Prior to High Times’ disappointing 4/20 event, Ajax warned state-licensed cannabis vendors they’d risk their licenses if they sold cannabis at non-permitted events.

The BCC is being no less diligent for this permitted event.

“This event is the first state-licensed temporary cannabis event in California history,” Ajax wrote to Leafly, “and while that’s significant, the Bureau will conduct licensing and enforcement compliance as we do with any Bureau-issued license.”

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Keeping Sales Within Limits

California’s track-and-trace system is still months away from its launch date, so regulators are concerned about how High Times will prevent attendees from purchasing and possessing more than 1 ounce of cannabis, the state limit for recreational consumers.

The possession-limits solution? Bag checks at exits.

High Times came up with a creative solution. Festival-goers will wear markable wristbands similar to those used by alcohol event promoters to limit the amount attendees are served. It’s a measure Kinney called unprecedented for cannabis events, and one that might not be ultimately unnecessary at future festivals.

“You don’t go to wine and beer festivals to buy cases of wine and beer,” Kinney said. “You’re there to consume some glasses of wine and beer on site and enjoy the experience. You don’t go to make wholesale bargains.”

The possession-limits solution? Bag checks at exits.

“We’re doing bag checks in and out,” Kinney said.  “So if you attempt to leave with more than one ounce, you will not be able to. We promised the council we would, so we’re going to.”

High Times also promised Sacramento big money. While Sacramento already stands to receive its 4% city tax on cannabis sales by licensed vendors, High Times sweetened the pot and agreed to charge attendees an additional 4% tax on all non-cannabis sales—tickets, food, T-shirts, paraphernalia and booth rentals—and give that money to Sacramento.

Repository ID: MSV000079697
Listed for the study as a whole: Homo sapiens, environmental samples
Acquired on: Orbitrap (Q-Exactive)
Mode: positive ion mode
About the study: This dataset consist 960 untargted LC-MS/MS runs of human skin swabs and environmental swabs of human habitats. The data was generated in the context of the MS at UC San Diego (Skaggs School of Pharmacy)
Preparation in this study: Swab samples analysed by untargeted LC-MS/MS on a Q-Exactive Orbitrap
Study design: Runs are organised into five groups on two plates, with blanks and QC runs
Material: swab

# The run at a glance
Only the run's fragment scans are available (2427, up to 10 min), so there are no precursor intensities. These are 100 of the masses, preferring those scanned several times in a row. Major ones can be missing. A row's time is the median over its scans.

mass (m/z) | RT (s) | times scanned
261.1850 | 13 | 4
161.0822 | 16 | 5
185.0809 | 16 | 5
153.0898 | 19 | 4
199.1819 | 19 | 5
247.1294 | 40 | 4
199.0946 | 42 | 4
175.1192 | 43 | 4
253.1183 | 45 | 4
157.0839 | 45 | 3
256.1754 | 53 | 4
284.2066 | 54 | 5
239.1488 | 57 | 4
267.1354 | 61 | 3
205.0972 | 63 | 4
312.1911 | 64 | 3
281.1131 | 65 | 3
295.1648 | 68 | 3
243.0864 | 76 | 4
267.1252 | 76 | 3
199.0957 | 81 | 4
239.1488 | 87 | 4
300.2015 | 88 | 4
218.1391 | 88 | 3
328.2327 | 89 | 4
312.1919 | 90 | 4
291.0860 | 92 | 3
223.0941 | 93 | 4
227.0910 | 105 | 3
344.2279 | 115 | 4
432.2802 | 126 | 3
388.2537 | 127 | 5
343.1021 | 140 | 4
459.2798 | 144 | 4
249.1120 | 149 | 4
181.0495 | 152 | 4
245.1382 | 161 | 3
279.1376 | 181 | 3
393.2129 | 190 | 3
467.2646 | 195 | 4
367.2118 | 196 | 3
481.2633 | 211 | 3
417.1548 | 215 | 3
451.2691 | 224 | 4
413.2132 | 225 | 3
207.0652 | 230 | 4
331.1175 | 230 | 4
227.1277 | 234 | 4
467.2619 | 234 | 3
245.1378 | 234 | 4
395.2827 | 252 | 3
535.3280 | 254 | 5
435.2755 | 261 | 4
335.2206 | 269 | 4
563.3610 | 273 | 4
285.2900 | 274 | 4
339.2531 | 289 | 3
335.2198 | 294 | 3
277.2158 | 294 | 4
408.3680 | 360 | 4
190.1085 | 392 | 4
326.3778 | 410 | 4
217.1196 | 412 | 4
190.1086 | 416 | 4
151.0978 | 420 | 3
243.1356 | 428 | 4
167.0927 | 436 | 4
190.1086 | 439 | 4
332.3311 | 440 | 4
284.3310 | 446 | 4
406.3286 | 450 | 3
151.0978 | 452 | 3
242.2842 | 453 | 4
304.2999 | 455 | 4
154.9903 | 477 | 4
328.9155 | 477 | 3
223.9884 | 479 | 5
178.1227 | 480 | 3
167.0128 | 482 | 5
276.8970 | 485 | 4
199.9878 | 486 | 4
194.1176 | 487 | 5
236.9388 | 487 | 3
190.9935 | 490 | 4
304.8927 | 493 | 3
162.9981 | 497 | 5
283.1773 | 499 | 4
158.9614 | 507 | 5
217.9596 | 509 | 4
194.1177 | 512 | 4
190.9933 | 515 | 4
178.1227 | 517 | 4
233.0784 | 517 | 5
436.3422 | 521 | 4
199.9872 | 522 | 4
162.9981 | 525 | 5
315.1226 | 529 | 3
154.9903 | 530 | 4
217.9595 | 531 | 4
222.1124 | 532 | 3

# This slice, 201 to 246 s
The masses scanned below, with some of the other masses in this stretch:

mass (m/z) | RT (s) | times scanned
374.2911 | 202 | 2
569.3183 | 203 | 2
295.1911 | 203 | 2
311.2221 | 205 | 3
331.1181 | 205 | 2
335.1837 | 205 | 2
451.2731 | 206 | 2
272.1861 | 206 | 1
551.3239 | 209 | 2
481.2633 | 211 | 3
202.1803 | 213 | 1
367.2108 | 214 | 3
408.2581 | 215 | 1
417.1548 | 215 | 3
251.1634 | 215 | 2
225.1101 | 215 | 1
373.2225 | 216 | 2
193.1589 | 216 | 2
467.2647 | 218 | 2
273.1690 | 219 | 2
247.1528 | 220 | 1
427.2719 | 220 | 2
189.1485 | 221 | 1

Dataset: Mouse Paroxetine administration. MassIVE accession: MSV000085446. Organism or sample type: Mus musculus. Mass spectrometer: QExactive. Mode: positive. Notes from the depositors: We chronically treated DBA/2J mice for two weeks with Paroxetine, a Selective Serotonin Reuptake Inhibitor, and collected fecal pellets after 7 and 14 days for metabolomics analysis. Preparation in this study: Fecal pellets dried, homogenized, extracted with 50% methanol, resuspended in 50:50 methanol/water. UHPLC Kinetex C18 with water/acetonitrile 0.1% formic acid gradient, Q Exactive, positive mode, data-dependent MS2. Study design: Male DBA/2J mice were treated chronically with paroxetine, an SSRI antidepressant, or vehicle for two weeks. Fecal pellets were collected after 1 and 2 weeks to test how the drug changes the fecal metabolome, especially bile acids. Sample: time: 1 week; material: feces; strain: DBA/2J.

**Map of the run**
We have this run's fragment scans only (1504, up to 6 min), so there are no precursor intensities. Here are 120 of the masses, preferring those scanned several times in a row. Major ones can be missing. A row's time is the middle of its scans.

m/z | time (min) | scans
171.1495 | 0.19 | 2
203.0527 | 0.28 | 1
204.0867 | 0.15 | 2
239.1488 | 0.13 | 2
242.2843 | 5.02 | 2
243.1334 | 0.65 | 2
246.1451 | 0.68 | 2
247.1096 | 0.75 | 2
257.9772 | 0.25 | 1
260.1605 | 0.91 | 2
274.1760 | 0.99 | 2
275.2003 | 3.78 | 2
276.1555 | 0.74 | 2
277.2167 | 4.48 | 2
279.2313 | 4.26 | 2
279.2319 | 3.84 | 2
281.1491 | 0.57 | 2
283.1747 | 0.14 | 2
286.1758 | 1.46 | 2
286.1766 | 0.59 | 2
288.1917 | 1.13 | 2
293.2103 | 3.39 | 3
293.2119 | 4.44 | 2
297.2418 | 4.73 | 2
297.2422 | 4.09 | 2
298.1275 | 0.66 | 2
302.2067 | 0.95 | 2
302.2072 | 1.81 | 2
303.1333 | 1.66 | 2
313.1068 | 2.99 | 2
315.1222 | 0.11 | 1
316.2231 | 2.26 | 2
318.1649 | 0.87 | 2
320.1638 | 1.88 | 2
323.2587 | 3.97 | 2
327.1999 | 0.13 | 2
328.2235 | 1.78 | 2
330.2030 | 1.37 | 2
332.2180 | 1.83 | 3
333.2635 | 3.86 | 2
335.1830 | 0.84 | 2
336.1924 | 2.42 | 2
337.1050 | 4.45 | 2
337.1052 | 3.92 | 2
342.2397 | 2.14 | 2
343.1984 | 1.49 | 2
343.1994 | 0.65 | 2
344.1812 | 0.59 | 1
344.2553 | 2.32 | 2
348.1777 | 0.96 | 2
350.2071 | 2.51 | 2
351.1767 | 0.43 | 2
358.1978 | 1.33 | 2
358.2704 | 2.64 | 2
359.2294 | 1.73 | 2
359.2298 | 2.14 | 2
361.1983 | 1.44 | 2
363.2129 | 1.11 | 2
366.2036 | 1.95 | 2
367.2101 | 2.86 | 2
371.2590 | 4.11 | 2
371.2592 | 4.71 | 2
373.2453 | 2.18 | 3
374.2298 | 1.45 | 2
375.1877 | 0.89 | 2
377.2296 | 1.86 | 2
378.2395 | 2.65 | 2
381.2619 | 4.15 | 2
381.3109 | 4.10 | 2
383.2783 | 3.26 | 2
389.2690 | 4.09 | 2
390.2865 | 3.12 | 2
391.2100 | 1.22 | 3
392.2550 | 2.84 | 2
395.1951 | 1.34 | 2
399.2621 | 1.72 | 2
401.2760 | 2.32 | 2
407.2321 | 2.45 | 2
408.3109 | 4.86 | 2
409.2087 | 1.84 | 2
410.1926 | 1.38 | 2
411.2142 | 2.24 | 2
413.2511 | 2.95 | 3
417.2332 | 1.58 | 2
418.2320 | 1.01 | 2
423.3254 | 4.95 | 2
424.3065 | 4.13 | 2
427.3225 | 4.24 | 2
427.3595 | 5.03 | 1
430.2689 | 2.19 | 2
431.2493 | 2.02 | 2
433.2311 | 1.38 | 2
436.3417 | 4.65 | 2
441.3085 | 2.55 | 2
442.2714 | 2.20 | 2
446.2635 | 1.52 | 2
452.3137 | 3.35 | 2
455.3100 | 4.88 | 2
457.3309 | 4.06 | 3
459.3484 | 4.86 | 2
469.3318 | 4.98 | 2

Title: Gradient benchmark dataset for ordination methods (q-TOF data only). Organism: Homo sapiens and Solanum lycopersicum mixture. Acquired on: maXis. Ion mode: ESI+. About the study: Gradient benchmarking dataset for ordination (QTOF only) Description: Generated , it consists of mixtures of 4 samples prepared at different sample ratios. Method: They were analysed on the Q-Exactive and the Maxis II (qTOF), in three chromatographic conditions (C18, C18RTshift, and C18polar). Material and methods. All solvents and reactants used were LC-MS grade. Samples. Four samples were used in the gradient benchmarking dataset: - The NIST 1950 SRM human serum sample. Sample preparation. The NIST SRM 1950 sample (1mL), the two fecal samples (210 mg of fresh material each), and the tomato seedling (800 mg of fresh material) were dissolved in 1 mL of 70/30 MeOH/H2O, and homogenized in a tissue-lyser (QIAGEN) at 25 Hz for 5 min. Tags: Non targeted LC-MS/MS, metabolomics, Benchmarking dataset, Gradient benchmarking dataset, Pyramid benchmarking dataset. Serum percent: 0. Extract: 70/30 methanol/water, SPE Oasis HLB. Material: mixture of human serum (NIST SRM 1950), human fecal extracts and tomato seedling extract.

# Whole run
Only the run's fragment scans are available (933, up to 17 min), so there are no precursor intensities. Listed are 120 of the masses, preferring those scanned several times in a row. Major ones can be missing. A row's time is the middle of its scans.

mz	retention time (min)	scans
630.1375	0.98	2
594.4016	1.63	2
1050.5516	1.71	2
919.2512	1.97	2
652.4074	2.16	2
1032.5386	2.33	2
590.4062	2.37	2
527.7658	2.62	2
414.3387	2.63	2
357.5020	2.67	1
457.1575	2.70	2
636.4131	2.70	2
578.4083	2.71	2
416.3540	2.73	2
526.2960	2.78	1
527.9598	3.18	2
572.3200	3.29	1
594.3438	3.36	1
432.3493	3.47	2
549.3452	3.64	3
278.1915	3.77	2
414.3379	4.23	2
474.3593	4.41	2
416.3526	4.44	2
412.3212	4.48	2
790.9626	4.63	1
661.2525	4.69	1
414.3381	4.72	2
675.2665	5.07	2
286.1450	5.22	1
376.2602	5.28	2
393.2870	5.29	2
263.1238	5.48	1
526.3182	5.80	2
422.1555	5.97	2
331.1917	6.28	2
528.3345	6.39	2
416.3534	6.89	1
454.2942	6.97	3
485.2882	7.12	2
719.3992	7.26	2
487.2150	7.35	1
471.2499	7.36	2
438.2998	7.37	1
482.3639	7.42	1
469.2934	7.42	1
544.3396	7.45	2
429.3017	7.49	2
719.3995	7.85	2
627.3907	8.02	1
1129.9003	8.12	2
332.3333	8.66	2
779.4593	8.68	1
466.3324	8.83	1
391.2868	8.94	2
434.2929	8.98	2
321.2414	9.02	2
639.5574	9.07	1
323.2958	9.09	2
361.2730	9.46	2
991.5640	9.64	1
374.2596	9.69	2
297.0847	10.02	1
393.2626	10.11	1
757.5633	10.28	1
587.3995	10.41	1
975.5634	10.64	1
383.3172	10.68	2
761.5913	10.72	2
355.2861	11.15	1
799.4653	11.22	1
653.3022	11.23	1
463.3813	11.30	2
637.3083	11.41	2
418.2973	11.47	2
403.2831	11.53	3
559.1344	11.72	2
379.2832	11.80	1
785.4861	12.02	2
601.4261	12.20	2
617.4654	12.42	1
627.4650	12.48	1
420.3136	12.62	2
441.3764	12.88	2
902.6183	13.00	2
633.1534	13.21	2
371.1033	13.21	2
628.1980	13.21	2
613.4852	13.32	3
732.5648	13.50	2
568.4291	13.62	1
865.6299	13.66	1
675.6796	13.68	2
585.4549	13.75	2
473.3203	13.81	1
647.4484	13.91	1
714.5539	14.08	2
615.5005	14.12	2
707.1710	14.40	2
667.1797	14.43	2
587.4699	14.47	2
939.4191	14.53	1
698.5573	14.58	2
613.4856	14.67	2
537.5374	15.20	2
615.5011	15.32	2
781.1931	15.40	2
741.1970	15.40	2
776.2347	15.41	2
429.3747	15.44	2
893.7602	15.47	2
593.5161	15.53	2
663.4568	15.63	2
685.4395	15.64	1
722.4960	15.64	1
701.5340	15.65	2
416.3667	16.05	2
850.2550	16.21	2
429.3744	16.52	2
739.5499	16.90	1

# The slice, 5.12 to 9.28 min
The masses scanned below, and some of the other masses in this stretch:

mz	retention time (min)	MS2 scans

“This event will generate roughly $200,000 in additional tax revenue for the City of Sacramento,” Kinney said.

That’s on top of any taxes generated by visitors spending money on hotels and restaurants.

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$140K for Social Justice

As for High Times’ other financial concession, the $140,000 social-justice pledge, the bulk of the money will go to an umbrella organization of African-American activist groups that formed in the wake of the March 18 death of Stephon Clark, an unarmed black man who was shot by Sacramento police.

“Sacramento is kind of ground-zero for this social-justice/criminal-justice conversation,” Kinney said. “We were able to work with community groups to build support when it’s badly needed.”

Some of the money will fund nonprofits that teach computer coding to high school students.

“We need more people of color in S.T.E.M programs and in other technology career pathways,” Kinney said. “Given that young black men and young Latino men have been disproportionately impacted by criminalization policies, it is every important that we do everything in our power to empower members of those communities. It’s not necessarily about transitioning to the cannabis industry.”

More 420-Friendly Fests to Follow

This weekend’s Cannabis Cup event could open the door for more local cannabis-friendly festivals to follow.

Drugged drivers exiting 420-friendly events have been a big concern for public officials.

John Javidan produces BerryFest Strawberry Festival in Roseville, a family-friendly event in a perennial All America city 20 miles northeast of Sacramento. For the past four years, he’s struggled to produce his dream cannabis event, a countrified county-fair-style fete.

“I’ve been turned down quite a few times,” Javidan said, citing law-enforcement’s fears of attendees leaving events and driving under the influence of cannabis.

Indeed, drugged driving concerned some members of the Sacramento City Council, even those who voted for the event. Devlin said the DUI specter alone is no reason to deny cannabis event permits.